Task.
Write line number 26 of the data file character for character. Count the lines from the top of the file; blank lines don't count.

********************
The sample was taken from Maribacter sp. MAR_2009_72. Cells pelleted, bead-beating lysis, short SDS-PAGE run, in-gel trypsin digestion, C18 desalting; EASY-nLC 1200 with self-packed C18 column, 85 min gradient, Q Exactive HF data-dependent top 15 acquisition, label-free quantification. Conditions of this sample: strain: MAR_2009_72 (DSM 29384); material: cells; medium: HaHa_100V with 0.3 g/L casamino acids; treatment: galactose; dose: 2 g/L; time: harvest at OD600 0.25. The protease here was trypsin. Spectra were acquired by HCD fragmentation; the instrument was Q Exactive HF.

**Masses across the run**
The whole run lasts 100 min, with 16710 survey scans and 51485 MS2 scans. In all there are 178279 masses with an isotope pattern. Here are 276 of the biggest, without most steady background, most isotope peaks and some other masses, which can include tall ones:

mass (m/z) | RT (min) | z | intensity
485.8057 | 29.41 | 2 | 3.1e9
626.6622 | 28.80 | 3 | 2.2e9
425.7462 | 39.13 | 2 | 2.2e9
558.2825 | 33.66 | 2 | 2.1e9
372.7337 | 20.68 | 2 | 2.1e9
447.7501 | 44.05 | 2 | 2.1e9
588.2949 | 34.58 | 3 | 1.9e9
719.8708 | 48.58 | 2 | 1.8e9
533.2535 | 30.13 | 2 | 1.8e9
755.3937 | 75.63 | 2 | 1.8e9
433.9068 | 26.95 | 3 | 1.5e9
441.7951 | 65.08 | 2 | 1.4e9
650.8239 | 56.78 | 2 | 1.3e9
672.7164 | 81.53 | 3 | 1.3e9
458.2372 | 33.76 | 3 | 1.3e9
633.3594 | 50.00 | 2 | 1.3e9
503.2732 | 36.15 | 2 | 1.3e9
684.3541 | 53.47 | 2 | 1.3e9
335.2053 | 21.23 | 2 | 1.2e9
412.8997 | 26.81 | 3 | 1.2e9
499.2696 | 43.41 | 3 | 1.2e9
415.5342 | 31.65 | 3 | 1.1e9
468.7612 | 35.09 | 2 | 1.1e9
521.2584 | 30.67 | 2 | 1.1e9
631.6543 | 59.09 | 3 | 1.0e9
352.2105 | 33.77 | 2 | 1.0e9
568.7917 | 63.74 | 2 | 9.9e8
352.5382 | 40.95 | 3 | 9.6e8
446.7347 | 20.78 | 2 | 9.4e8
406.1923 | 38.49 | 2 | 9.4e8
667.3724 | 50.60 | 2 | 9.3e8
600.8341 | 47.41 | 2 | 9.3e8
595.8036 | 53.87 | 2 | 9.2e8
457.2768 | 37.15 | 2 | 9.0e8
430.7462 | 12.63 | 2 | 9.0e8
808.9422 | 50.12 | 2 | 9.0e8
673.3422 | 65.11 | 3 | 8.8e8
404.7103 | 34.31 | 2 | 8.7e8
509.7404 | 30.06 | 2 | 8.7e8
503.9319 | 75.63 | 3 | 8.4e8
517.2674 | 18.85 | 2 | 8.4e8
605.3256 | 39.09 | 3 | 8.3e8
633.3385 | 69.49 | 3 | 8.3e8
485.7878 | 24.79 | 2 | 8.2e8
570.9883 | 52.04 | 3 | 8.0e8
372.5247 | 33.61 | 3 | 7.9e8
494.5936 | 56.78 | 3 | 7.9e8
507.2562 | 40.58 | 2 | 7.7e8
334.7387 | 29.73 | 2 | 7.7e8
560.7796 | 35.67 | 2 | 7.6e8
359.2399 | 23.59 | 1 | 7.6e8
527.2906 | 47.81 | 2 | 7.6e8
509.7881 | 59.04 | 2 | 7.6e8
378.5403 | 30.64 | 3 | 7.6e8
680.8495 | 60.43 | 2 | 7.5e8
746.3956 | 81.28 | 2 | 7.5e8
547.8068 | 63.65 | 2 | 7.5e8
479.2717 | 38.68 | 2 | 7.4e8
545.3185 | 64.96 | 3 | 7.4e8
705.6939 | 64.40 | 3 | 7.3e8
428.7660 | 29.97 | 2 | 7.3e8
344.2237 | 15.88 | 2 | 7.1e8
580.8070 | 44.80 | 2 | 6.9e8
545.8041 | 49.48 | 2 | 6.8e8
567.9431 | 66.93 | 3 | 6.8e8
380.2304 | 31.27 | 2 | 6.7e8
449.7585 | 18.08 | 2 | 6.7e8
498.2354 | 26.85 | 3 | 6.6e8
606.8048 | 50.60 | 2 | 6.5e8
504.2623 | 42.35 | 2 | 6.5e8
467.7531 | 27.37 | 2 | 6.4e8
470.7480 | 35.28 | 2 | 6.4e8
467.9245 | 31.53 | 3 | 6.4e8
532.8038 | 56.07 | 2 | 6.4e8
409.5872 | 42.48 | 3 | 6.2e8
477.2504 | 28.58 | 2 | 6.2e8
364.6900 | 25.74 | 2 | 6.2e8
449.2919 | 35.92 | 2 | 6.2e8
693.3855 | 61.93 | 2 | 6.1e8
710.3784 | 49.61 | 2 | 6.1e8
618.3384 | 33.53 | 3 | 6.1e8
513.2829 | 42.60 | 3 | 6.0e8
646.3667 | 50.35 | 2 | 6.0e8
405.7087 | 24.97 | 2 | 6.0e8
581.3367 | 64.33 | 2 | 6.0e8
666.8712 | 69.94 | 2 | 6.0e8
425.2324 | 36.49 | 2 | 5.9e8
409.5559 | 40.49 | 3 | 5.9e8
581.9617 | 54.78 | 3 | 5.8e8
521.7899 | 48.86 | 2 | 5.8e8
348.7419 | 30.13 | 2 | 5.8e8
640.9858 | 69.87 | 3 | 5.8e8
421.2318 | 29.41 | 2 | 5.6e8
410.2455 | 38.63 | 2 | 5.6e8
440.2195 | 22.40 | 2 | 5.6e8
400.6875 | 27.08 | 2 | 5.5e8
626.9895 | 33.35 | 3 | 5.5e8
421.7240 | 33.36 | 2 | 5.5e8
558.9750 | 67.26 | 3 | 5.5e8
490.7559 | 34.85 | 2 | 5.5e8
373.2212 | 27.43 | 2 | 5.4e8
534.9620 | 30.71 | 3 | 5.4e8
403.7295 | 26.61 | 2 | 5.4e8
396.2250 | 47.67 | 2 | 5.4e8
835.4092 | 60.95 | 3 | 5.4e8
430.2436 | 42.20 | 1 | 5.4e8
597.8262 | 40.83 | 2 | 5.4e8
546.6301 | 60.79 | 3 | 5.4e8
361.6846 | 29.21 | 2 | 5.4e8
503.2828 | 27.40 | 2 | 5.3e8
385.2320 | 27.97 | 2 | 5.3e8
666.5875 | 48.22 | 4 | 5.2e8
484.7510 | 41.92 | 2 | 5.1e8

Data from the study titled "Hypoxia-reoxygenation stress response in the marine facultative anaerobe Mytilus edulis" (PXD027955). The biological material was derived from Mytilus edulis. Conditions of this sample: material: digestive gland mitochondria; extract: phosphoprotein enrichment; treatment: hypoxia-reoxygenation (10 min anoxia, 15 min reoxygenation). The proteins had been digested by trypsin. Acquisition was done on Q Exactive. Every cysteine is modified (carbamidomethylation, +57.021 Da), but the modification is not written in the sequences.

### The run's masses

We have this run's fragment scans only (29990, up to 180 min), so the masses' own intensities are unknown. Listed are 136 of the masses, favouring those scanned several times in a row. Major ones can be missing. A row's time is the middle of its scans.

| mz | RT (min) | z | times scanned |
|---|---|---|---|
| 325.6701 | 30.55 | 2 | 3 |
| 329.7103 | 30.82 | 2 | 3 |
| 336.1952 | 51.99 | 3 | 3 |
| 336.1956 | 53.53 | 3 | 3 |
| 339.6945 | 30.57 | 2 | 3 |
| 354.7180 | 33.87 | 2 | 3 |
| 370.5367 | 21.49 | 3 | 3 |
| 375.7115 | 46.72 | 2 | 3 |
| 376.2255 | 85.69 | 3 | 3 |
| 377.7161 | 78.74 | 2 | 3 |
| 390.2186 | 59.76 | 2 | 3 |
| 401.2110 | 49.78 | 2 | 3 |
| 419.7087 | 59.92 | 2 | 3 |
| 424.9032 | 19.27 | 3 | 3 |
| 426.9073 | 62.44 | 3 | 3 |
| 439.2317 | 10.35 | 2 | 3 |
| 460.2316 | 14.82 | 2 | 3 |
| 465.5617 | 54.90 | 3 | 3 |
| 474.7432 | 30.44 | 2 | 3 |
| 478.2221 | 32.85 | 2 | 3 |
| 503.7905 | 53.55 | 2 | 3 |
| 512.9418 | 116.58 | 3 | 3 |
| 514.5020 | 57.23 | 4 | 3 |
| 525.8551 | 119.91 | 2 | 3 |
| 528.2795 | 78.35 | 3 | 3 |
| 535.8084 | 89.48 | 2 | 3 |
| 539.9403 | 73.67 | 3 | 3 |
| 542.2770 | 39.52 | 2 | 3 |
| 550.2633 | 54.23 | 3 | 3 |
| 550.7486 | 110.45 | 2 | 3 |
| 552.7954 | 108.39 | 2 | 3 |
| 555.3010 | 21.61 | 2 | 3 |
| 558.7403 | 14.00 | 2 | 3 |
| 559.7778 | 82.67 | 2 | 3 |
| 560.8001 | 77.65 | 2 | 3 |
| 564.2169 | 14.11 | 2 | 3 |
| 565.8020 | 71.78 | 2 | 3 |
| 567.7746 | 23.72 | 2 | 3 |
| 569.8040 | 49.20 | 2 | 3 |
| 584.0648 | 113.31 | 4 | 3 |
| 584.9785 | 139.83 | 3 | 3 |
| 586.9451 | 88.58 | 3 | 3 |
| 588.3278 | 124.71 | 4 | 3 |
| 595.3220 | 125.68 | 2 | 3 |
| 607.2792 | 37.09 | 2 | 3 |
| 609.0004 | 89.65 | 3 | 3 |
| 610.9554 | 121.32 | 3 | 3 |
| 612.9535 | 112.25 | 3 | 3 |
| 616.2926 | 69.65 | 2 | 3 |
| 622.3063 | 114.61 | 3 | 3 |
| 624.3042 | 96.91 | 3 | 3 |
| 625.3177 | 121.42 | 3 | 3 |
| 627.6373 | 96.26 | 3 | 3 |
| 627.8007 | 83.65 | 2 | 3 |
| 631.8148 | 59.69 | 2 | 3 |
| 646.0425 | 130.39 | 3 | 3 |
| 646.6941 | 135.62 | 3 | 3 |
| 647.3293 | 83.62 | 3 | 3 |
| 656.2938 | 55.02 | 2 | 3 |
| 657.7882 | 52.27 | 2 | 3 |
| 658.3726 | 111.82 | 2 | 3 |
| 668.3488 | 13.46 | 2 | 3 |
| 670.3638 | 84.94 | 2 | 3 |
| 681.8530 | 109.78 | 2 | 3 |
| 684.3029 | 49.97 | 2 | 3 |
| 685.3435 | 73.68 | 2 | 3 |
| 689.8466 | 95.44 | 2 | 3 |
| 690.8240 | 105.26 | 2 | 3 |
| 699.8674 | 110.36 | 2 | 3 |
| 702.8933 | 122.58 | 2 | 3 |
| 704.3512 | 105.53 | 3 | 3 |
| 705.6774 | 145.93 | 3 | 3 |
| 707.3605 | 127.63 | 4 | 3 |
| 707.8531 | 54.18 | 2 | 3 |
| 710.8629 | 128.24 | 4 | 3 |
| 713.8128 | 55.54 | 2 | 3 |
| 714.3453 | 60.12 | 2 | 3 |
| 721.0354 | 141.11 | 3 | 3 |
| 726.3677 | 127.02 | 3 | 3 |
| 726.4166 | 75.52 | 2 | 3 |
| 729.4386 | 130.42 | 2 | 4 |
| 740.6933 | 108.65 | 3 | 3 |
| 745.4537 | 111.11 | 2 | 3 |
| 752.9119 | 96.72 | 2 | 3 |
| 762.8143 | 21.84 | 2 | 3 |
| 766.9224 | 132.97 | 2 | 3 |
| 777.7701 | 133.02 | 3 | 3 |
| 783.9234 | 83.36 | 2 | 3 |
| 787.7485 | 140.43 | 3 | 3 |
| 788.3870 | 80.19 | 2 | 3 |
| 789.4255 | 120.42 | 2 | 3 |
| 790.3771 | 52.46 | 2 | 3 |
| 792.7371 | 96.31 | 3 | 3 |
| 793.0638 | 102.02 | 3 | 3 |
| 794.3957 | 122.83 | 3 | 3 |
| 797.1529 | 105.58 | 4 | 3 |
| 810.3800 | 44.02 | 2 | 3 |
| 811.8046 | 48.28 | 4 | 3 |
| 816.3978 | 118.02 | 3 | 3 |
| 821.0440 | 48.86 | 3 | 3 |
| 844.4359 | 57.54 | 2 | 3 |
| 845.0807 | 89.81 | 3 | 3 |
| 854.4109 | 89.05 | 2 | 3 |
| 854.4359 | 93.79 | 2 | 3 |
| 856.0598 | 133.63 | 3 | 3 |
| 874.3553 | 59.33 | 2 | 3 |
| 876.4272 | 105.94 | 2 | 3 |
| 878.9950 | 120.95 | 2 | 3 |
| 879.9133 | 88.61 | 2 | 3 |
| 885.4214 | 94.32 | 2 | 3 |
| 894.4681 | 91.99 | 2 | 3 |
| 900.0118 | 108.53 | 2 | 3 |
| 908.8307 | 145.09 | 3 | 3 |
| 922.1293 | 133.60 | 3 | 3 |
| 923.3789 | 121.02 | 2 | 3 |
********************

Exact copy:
415.5342 | 31.65 | 3 | 1.1e9